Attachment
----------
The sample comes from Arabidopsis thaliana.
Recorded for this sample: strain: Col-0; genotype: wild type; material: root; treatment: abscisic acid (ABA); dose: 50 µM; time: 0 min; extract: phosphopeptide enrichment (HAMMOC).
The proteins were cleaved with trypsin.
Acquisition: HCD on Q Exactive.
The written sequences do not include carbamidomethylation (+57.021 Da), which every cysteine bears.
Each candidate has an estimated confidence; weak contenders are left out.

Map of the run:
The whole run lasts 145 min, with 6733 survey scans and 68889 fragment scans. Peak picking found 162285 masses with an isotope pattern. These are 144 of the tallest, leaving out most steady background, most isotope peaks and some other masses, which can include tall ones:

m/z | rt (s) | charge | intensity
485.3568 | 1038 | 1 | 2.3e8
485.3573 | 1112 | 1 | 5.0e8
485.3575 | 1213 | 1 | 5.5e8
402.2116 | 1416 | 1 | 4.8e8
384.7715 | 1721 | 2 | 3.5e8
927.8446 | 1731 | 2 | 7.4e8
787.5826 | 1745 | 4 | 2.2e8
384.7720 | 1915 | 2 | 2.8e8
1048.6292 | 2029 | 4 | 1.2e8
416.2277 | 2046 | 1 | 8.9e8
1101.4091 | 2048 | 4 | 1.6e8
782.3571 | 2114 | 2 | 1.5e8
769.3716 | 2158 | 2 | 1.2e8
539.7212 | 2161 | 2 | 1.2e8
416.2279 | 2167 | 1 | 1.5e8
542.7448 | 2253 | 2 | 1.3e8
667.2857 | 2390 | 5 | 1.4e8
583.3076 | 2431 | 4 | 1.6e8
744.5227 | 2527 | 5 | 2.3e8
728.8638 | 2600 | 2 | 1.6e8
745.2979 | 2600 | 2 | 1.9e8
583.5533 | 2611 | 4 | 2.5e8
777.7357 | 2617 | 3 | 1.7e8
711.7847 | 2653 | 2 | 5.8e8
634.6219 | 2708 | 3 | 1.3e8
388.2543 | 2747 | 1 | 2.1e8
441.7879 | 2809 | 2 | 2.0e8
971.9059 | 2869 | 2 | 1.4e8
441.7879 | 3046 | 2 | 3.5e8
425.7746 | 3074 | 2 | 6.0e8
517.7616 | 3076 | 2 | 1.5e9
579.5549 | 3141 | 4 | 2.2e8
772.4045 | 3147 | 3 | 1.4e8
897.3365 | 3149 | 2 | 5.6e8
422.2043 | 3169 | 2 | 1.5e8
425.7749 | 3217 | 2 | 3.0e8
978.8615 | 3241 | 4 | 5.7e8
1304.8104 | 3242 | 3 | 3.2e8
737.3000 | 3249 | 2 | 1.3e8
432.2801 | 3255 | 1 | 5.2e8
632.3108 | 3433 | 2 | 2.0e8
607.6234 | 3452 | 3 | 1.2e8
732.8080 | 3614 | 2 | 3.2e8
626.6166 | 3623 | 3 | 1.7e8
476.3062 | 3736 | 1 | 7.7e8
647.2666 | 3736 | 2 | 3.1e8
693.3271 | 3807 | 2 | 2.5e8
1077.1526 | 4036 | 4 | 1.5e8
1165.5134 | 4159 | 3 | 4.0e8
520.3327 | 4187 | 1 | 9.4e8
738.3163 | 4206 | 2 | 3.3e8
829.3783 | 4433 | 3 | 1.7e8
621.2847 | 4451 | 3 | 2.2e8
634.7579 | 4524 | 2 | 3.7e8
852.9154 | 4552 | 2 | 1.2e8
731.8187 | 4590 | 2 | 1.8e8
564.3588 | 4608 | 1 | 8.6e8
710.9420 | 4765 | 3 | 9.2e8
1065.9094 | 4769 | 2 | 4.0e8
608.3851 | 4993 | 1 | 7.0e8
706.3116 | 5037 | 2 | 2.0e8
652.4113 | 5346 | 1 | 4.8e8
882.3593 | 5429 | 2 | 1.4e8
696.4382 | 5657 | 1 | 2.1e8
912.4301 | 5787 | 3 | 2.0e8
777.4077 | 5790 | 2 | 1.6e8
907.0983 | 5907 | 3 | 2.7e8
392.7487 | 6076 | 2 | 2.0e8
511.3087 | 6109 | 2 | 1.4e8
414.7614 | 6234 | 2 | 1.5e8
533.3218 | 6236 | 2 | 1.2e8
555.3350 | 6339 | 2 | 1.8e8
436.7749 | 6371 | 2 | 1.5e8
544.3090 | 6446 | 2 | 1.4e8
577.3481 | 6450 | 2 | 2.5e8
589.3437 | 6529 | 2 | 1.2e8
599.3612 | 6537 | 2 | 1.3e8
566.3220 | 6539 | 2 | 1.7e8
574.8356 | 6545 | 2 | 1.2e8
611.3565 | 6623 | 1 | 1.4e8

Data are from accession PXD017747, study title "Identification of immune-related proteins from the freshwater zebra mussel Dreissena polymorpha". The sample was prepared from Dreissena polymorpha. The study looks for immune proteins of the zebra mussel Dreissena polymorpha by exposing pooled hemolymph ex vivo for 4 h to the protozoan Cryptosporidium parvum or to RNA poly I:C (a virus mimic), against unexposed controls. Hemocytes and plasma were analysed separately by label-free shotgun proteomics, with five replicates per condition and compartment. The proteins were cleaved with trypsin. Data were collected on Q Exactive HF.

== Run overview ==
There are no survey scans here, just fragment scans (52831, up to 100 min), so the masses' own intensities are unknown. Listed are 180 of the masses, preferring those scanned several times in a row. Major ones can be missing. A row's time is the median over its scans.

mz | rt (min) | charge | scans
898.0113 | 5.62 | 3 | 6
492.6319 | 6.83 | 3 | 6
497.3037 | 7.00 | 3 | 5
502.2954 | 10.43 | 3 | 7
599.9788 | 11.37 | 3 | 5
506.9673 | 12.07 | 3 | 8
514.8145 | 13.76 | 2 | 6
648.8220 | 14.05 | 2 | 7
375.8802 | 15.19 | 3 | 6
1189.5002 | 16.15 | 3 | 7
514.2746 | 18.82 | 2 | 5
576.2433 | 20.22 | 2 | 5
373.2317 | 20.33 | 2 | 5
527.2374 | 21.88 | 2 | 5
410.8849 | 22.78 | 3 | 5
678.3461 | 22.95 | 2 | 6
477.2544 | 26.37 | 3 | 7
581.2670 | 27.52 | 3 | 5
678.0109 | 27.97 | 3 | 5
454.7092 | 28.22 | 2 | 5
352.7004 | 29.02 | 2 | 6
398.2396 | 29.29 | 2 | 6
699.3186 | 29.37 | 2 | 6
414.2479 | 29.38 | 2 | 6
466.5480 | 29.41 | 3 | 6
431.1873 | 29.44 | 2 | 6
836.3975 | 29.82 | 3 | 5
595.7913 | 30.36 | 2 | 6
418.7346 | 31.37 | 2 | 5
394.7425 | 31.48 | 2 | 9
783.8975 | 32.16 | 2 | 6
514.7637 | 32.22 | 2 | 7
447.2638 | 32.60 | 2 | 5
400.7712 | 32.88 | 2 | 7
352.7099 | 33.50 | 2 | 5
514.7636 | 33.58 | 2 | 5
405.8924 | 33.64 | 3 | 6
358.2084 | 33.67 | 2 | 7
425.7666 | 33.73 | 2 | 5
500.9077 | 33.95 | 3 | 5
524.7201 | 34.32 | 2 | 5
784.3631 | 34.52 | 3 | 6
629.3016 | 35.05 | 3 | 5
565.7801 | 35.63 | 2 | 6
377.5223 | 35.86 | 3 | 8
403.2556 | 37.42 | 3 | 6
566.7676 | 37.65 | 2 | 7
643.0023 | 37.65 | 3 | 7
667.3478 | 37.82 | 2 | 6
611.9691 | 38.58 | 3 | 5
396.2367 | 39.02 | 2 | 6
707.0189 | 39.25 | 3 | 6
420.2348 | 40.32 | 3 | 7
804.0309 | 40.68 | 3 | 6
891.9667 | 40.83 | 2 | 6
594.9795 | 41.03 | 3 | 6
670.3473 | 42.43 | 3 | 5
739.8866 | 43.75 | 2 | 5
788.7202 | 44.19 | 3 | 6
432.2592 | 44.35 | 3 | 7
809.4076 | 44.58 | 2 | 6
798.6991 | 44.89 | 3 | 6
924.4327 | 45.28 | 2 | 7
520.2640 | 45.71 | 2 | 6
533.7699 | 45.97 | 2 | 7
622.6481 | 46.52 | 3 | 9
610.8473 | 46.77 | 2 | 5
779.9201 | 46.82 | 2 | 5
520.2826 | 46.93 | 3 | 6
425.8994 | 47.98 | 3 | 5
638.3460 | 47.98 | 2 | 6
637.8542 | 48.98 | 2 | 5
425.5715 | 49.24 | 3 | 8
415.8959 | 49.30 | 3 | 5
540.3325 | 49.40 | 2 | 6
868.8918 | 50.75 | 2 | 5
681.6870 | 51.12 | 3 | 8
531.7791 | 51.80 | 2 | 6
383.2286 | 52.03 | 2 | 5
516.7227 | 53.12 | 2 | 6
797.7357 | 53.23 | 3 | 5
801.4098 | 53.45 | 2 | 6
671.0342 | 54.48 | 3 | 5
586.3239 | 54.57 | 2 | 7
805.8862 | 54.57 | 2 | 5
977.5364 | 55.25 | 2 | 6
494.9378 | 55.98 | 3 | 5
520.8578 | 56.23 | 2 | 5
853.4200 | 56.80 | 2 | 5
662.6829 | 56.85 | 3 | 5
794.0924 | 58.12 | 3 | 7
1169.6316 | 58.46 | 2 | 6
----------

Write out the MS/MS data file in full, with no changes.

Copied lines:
The sample comes from Arabidopsis thaliana.
Recorded for this sample: strain: Col-0; genotype: wild type; material: root; treatment: abscisic acid (ABA); dose: 50 µM; time: 0 min; extract: phosphopeptide enrichment (HAMMOC).
The proteins were cleaved with trypsin.
Acquisition: HCD on Q Exactive.
The written sequences do not include carbamidomethylation (+57.021 Da), which every cysteine bears.
Each candidate has an estimated confidence; weak contenders are left out.

Map of the run:
The whole run lasts 145 min, with 6733 survey scans and 68889 fragment scans. Peak picking found 162285 masses with an isotope pattern. These are 144 of the tallest, leaving out most steady background, most isotope peaks and some other masses, which can include tall ones:

m/z | rt (s) | charge | intensity
485.3568 | 1038 | 1 | 2.3e8
485.3573 | 1112 | 1 | 5.0e8
485.3575 | 1213 | 1 | 5.5e8
402.2116 | 1416 | 1 | 4.8e8
384.7715 | 1721 | 2 | 3.5e8
927.8446 | 1731 | 2 | 7.4e8
787.5826 | 1745 | 4 | 2.2e8
384.7720 | 1915 | 2 | 2.8e8
1048.6292 | 2029 | 4 | 1.2e8
416.2277 | 2046 | 1 | 8.9e8
1101.4091 | 2048 | 4 | 1.6e8
782.3571 | 2114 | 2 | 1.5e8
769.3716 | 2158 | 2 | 1.2e8
539.7212 | 2161 | 2 | 1.2e8
416.2279 | 2167 | 1 | 1.5e8
542.7448 | 2253 | 2 | 1.3e8
667.2857 | 2390 | 5 | 1.4e8
583.3076 | 2431 | 4 | 1.6e8
744.5227 | 2527 | 5 | 2.3e8
728.8638 | 2600 | 2 | 1.6e8
745.2979 | 2600 | 2 | 1.9e8
583.5533 | 2611 | 4 | 2.5e8
777.7357 | 2617 | 3 | 1.7e8
711.7847 | 2653 | 2 | 5.8e8
634.6219 | 2708 | 3 | 1.3e8
388.2543 | 2747 | 1 | 2.1e8
441.7879 | 2809 | 2 | 2.0e8
971.9059 | 2869 | 2 | 1.4e8
441.7879 | 3046 | 2 | 3.5e8
425.7746 | 3074 | 2 | 6.0e8
517.7616 | 3076 | 2 | 1.5e9
579.5549 | 3141 | 4 | 2.2e8
772.4045 | 3147 | 3 | 1.4e8
897.3365 | 3149 | 2 | 5.6e8
422.2043 | 3169 | 2 | 1.5e8
425.7749 | 3217 | 2 | 3.0e8
978.8615 | 3241 | 4 | 5.7e8
1304.8104 | 3242 | 3 | 3.2e8
737.3000 | 3249 | 2 | 1.3e8
432.2801 | 3255 | 1 | 5.2e8
632.3108 | 3433 | 2 | 2.0e8
607.6234 | 3452 | 3 | 1.2e8
732.8080 | 3614 | 2 | 3.2e8
626.6166 | 3623 | 3 | 1.7e8
476.3062 | 3736 | 1 | 7.7e8
647.2666 | 3736 | 2 | 3.1e8
693.3271 | 3807 | 2 | 2.5e8
1077.1526 | 4036 | 4 | 1.5e8
1165.5134 | 4159 | 3 | 4.0e8
520.3327 | 4187 | 1 | 9.4e8
738.3163 | 4206 | 2 | 3.3e8
829.3783 | 4433 | 3 | 1.7e8
621.2847 | 4451 | 3 | 2.2e8
634.7579 | 4524 | 2 | 3.7e8
852.9154 | 4552 | 2 | 1.2e8
731.8187 | 4590 | 2 | 1.8e8
564.3588 | 4608 | 1 | 8.6e8
710.9420 | 4765 | 3 | 9.2e8
1065.9094 | 4769 | 2 | 4.0e8
608.3851 | 4993 | 1 | 7.0e8
706.3116 | 5037 | 2 | 2.0e8
652.4113 | 5346 | 1 | 4.8e8
882.3593 | 5429 | 2 | 1.4e8
696.4382 | 5657 | 1 | 2.1e8
912.4301 | 5787 | 3 | 2.0e8
777.4077 | 5790 | 2 | 1.6e8
907.0983 | 5907 | 3 | 2.7e8
392.7487 | 6076 | 2 | 2.0e8
511.3087 | 6109 | 2 | 1.4e8
414.7614 | 6234 | 2 | 1.5e8
533.3218 | 6236 | 2 | 1.2e8
555.3350 | 6339 | 2 | 1.8e8
436.7749 | 6371 | 2 | 1.5e8
544.3090 | 6446 | 2 | 1.4e8
577.3481 | 6450 | 2 | 2.5e8
589.3437 | 6529 | 2 | 1.2e8
599.3612 | 6537 | 2 | 1.3e8
566.3220 | 6539 | 2 | 1.7e8
574.8356 | 6545 | 2 | 1.2e8
611.3565 | 6623 | 1 | 1.4e8

Data are from accession PXD017747, study title "Identification of immune-related proteins from the freshwater zebra mussel Dreissena polymorpha". The sample was prepared from Dreissena polymorpha. The study looks for immune proteins of the zebra mussel Dreissena polymorpha by exposing pooled hemolymph ex vivo for 4 h to the protozoan Cryptosporidium parvum or to RNA poly I:C (a virus mimic), against unexposed controls. Hemocytes and plasma were analysed separately by label-free shotgun proteomics, with five replicates per condition and compartment. The proteins were cleaved with trypsin. Data were collected on Q Exactive HF.

== Run overview ==
There are no survey scans here, just fragment scans (52831, up to 100 min), so the masses' own intensities are unknown. Listed are 180 of the masses, preferring those scanned several times in a row. Major ones can be missing. A row's time is the median over its scans.

mz | rt (min) | charge | scans
898.0113 | 5.62 | 3 | 6
492.6319 | 6.83 | 3 | 6
497.3037 | 7.00 | 3 | 5
502.2954 | 10.43 | 3 | 7
599.9788 | 11.37 | 3 | 5
506.9673 | 12.07 | 3 | 8
514.8145 | 13.76 | 2 | 6
648.8220 | 14.05 | 2 | 7
375.8802 | 15.19 | 3 | 6
1189.5002 | 16.15 | 3 | 7
514.2746 | 18.82 | 2 | 5
576.2433 | 20.22 | 2 | 5
373.2317 | 20.33 | 2 | 5
527.2374 | 21.88 | 2 | 5
410.8849 | 22.78 | 3 | 5
678.3461 | 22.95 | 2 | 6
477.2544 | 26.37 | 3 | 7
581.2670 | 27.52 | 3 | 5
678.0109 | 27.97 | 3 | 5
454.7092 | 28.22 | 2 | 5
352.7004 | 29.02 | 2 | 6
398.2396 | 29.29 | 2 | 6
699.3186 | 29.37 | 2 | 6
414.2479 | 29.38 | 2 | 6
466.5480 | 29.41 | 3 | 6
431.1873 | 29.44 | 2 | 6
836.3975 | 29.82 | 3 | 5
595.7913 | 30.36 | 2 | 6
418.7346 | 31.37 | 2 | 5
394.7425 | 31.48 | 2 | 9
783.8975 | 32.16 | 2 | 6
514.7637 | 32.22 | 2 | 7
447.2638 | 32.60 | 2 | 5
400.7712 | 32.88 | 2 | 7
352.7099 | 33.50 | 2 | 5
514.7636 | 33.58 | 2 | 5
405.8924 | 33.64 | 3 | 6
358.2084 | 33.67 | 2 | 7
425.7666 | 33.73 | 2 | 5
500.9077 | 33.95 | 3 | 5
524.7201 | 34.32 | 2 | 5
784.3631 | 34.52 | 3 | 6
629.3016 | 35.05 | 3 | 5
565.7801 | 35.63 | 2 | 6
377.5223 | 35.86 | 3 | 8
403.2556 | 37.42 | 3 | 6
566.7676 | 37.65 | 2 | 7
643.0023 | 37.65 | 3 | 7
667.3478 | 37.82 | 2 | 6
611.9691 | 38.58 | 3 | 5
396.2367 | 39.02 | 2 | 6
707.0189 | 39.25 | 3 | 6
420.2348 | 40.32 | 3 | 7
804.0309 | 40.68 | 3 | 6
891.9667 | 40.83 | 2 | 6
594.9795 | 41.03 | 3 | 6
670.3473 | 42.43 | 3 | 5
739.8866 | 43.75 | 2 | 5
788.7202 | 44.19 | 3 | 6
432.2592 | 44.35 | 3 | 7
809.4076 | 44.58 | 2 | 6
798.6991 | 44.89 | 3 | 6
924.4327 | 45.28 | 2 | 7
520.2640 | 45.71 | 2 | 6
533.7699 | 45.97 | 2 | 7
622.6481 | 46.52 | 3 | 9
610.8473 | 46.77 | 2 | 5
779.9201 | 46.82 | 2 | 5
520.2826 | 46.93 | 3 | 6
425.8994 | 47.98 | 3 | 5
638.3460 | 47.98 | 2 | 6
637.8542 | 48.98 | 2 | 5
425.5715 | 49.24 | 3 | 8
415.8959 | 49.30 | 3 | 5
540.3325 | 49.40 | 2 | 6
868.8918 | 50.75 | 2 | 5
681.6870 | 51.12 | 3 | 8
531.7791 | 51.80 | 2 | 6
383.2286 | 52.03 | 2 | 5
516.7227 | 53.12 | 2 | 6
797.7357 | 53.23 | 3 | 5
801.4098 | 53.45 | 2 | 6
671.0342 | 54.48 | 3 | 5
586.3239 | 54.57 | 2 | 7
805.8862 | 54.57 | 2 | 5
977.5364 | 55.25 | 2 | 6
494.9378 | 55.98 | 3 | 5
520.8578 | 56.23 | 2 | 5
853.4200 | 56.80 | 2 | 5
662.6829 | 56.85 | 3 | 5
794.0924 | 58.12 | 3 | 7
1169.6316 | 58.46 | 2 | 6